I can share the challenge with you and say, "Hey, you talk a lot about fitness. Let's see how much you can get. Let's see what you're going to score in the challenge." Those are the types of things that we prefer, where people simply enjoy it and share it with others. Strategically, that is the type of marketing that we want to do. You might call it more product-oriented marketing, where I just want people to get a chance to try Kemtai. Use it and if they're happy, tell their friends about it and that's going to be enough.

Vincent Ferguson:

I agree. I think that will be enough because Kemtai is going to sell itself. I really believe that.

Mike Telem:

Well, I hope you're right. I think you're right. We still have a lot of work to make sure that you're right.

Vincent Ferguson:

Right. Exactly. Now, Mike, I run a nonprofit organization for children, right? A health organization, but can kids use the Kemtai program?

Mike Telem:

Yes. Technically, at least from a certain age Kemtai picks up the body just as well and kids can use it. It hasn't been our focus right now, just because it's important to be a little more sensitive with things that you provide kids, but we love helping these types of causes. We want more kids to be active and keep their health and get good habits from a young age. I was actually not aware that you have something like that so I would love to learn more. We would love to provide access somehow to your audience so they'll be able to work out with Kemtai free of charge, of course, and enjoy home fitness.

Vincent Ferguson:

Great, we're looking to do some stuff for the children, because all the kids are home now and childhood obesity is a major issue. That's what we're trying to combat. I will send you some information through Margie about what we do and this way, perhaps we can work together on helping children to become more healthy.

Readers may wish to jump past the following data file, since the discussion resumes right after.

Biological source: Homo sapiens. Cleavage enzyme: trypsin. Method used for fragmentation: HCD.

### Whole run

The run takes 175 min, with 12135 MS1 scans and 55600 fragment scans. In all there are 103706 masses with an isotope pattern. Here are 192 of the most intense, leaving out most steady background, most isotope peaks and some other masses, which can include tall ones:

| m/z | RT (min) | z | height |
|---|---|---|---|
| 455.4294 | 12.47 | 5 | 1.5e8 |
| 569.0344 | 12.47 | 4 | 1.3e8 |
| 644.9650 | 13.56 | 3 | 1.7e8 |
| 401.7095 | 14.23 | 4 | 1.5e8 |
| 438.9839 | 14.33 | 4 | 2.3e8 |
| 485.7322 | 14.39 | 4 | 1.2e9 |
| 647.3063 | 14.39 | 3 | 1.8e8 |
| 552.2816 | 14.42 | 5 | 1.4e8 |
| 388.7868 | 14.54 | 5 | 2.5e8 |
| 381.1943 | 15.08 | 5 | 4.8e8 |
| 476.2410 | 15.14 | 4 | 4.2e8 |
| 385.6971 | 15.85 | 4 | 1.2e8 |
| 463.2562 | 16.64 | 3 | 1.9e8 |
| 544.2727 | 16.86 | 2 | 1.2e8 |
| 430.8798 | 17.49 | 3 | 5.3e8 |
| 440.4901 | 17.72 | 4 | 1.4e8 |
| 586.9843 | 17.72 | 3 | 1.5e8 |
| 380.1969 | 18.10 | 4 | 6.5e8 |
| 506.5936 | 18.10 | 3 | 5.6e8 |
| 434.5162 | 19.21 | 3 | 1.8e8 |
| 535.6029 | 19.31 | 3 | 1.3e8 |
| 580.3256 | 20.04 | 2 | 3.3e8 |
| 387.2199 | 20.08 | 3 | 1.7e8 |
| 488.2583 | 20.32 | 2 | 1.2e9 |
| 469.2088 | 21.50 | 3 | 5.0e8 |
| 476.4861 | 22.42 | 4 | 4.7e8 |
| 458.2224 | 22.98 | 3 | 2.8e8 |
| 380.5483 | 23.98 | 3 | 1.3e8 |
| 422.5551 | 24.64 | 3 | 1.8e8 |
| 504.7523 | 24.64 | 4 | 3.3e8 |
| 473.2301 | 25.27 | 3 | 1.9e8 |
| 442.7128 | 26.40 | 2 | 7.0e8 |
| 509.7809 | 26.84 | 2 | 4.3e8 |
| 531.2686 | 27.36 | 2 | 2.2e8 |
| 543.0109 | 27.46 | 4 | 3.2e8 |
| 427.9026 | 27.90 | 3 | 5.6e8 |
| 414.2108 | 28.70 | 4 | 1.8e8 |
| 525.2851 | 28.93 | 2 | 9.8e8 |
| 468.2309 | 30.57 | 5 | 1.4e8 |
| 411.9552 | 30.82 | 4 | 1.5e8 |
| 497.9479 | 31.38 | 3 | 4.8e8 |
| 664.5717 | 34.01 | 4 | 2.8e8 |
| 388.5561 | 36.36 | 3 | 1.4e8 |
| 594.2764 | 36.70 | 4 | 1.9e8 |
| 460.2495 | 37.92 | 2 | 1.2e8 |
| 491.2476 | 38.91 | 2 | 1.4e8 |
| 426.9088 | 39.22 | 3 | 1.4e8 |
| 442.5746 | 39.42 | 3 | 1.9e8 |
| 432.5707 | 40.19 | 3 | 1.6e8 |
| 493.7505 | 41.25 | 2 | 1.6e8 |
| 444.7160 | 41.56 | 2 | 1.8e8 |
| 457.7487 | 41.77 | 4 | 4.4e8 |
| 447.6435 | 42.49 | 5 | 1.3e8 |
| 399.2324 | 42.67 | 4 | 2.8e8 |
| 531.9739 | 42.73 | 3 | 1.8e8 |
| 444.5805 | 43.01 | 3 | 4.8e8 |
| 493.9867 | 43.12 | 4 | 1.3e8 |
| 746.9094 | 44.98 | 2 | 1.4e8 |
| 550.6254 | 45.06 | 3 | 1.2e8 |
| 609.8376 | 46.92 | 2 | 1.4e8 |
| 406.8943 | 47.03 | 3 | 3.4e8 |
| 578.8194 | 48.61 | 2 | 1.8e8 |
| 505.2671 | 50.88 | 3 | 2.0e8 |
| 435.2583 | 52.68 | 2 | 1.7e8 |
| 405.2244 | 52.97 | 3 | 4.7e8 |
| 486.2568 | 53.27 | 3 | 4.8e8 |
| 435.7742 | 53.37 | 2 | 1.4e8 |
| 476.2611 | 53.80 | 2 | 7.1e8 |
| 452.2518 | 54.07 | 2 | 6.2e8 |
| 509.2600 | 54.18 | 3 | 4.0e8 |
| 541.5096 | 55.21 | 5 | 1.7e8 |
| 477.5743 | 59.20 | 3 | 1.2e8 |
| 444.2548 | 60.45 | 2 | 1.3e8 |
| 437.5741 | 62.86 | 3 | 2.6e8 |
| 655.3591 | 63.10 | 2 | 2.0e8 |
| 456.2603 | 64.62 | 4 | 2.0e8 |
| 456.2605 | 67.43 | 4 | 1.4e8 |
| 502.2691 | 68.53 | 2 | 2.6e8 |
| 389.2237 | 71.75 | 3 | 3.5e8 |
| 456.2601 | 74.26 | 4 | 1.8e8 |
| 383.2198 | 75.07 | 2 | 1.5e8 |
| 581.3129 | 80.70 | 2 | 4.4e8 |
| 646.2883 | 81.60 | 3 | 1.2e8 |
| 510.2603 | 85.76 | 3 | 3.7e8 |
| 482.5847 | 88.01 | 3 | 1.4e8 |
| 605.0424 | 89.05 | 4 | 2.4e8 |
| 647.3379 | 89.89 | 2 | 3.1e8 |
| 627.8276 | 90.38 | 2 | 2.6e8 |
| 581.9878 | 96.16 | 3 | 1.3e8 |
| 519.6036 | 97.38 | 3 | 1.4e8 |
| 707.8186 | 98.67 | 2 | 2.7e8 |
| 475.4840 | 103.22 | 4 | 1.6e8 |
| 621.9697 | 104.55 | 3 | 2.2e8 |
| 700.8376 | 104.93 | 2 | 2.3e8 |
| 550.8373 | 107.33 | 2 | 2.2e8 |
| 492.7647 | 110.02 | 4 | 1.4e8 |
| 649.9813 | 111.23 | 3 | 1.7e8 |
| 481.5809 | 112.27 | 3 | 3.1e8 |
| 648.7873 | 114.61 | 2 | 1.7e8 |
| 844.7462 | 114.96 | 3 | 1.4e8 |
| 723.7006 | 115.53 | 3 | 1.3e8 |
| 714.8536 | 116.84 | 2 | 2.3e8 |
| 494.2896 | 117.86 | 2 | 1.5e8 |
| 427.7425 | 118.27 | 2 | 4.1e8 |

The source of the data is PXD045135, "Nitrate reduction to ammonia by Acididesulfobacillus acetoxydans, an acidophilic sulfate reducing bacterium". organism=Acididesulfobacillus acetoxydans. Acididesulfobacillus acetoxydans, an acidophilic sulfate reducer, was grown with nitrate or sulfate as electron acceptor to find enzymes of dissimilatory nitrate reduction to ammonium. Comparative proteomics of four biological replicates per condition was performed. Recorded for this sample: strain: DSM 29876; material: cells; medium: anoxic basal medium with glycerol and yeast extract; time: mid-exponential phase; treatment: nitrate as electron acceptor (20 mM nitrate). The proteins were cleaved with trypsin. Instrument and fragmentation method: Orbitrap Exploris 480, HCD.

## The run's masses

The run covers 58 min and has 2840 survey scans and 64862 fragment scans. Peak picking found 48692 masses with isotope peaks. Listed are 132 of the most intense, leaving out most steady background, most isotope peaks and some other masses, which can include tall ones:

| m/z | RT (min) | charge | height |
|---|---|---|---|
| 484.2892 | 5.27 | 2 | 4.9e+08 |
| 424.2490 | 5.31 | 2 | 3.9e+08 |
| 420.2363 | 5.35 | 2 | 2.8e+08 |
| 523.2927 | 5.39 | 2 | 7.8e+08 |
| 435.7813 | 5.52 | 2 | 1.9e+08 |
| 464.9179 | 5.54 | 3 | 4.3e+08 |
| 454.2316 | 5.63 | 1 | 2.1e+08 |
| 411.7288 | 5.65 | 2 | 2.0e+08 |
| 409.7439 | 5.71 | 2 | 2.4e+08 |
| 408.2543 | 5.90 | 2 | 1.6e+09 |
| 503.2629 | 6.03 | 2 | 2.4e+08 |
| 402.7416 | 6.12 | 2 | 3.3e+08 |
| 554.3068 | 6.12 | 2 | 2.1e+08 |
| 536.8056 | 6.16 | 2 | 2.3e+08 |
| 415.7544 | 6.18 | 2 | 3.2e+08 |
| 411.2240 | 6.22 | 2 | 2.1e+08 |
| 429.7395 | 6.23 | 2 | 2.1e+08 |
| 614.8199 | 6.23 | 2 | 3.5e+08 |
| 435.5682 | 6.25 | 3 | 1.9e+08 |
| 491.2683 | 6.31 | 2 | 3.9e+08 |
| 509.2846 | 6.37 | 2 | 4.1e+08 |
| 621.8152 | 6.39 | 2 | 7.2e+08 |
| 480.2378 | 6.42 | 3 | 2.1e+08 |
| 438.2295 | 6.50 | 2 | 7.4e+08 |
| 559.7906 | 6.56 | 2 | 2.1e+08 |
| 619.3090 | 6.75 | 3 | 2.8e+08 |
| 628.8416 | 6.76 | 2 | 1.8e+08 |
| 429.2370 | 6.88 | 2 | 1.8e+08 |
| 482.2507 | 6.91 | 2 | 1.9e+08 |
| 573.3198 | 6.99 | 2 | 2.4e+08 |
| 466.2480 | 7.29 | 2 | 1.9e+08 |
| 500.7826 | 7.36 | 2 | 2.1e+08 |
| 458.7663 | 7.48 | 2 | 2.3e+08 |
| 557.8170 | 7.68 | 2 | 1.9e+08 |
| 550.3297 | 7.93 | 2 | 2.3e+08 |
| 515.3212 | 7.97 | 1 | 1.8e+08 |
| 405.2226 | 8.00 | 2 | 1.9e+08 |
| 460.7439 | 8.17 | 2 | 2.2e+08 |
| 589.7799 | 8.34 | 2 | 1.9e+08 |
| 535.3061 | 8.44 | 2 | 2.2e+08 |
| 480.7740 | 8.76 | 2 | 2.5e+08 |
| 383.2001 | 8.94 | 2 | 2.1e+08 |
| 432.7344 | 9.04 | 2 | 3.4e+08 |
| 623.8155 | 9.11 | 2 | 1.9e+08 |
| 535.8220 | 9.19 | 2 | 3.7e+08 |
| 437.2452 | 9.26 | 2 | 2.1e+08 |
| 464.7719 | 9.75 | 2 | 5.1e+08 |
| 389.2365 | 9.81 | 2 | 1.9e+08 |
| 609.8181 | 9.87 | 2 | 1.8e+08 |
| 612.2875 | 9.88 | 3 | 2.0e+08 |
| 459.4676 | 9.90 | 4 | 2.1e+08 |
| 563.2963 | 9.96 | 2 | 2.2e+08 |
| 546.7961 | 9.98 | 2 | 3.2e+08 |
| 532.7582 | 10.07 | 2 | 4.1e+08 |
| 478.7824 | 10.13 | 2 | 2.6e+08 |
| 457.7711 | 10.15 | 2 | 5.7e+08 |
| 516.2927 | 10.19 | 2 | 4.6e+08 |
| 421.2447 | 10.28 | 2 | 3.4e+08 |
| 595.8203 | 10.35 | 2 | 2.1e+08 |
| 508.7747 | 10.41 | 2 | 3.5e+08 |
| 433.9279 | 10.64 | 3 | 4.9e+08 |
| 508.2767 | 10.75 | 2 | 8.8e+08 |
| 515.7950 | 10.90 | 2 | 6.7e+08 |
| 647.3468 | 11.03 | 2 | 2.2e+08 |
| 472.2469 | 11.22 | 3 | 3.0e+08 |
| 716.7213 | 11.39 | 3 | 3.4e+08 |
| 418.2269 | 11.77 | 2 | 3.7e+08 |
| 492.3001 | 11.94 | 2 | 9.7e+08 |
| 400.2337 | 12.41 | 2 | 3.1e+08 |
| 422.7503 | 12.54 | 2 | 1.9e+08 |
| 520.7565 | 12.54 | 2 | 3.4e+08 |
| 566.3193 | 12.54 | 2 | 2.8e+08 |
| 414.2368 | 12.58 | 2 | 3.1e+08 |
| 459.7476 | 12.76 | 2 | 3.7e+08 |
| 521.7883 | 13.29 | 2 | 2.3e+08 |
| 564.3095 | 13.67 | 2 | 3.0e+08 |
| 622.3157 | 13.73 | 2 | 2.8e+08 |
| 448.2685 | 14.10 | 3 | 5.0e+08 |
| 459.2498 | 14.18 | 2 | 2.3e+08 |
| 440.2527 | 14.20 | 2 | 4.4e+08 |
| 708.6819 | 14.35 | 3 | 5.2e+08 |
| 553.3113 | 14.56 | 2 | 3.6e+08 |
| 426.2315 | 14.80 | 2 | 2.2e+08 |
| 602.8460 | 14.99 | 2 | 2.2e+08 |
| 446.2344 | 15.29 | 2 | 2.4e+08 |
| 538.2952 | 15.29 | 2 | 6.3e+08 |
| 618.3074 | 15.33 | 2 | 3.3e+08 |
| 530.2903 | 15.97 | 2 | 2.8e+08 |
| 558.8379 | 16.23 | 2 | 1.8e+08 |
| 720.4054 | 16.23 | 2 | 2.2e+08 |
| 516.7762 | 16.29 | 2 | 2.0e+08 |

Mike Telem:

That would be wonderful.

Vincent Ferguson:

Now, where do you see Kemtai in the next five years?

Mike Telem:

I think we will make a lot of progress on the technology on additional ways of adapting the workouts to your goals and to your performance, making it more effective, but also working on making it more fun. Adding more ways of really bringing to life the different trainers and the different styles. Supporting more types or categories of workouts, whether it's Pilates and yoga already, but later on, maybe some shadowboxing and some other types. A lot of people have asked us, can we help their golf swing?

Mike Telem:

Again, technologically, it's definitely possible, but every different category takes some attention. We're hoping to cover more and more of the ... Martial arts is something that's close to heart for me obviously. I would love to train karate via the application. Again, I don't see it replacing going to the dojo and working out, but it can definitely help and increase your proficiency in those categories

Vincent Ferguson:

I can see that as well. Kemtai is definitely a game changer. I'll stand by that.

Mike Telem:

I appreciate that.

Vincent Ferguson:

How can my listeners learn more about Kemtai?

Mike Telem:

The best thing would be to go to app.kemtai.com. That's A-P-P.K-E-M-T-A-I. com and try it out. There is a sample workout. Everybody can try, see what it feels like. It's a very easy workout. You can do it in your jeans. The whole idea is to get a feel for Kemtai and then decide whether you want to try it out. There's a money-back guarantee. It's very, very easy. It's a lot of fun. Just go to app.kemtai.com or www.kemtai.com and give it a try.

Vincent Ferguson:

Excellent. Excellent. Can we follow you on social media?

Mike Telem:

Yes. You can follow Kemtai virtual fitness on Instagram. We have a Kemtai user group on Facebook. You can join and follow either one of those. Get information from us and updates, and also connect with peers that are following up and working out with Kemtai.

Vincent Ferguson:

Excellent. Mike Telem, on behalf of Body Sculpt of New York and Six Weeks to Fitness, I truly want to thank you for coming on my show today.

Mike Telem:

I appreciate. It was a pleasure. I love talking about my job and I love talking about fitness and it's been great talking to you. I appreciate you having me.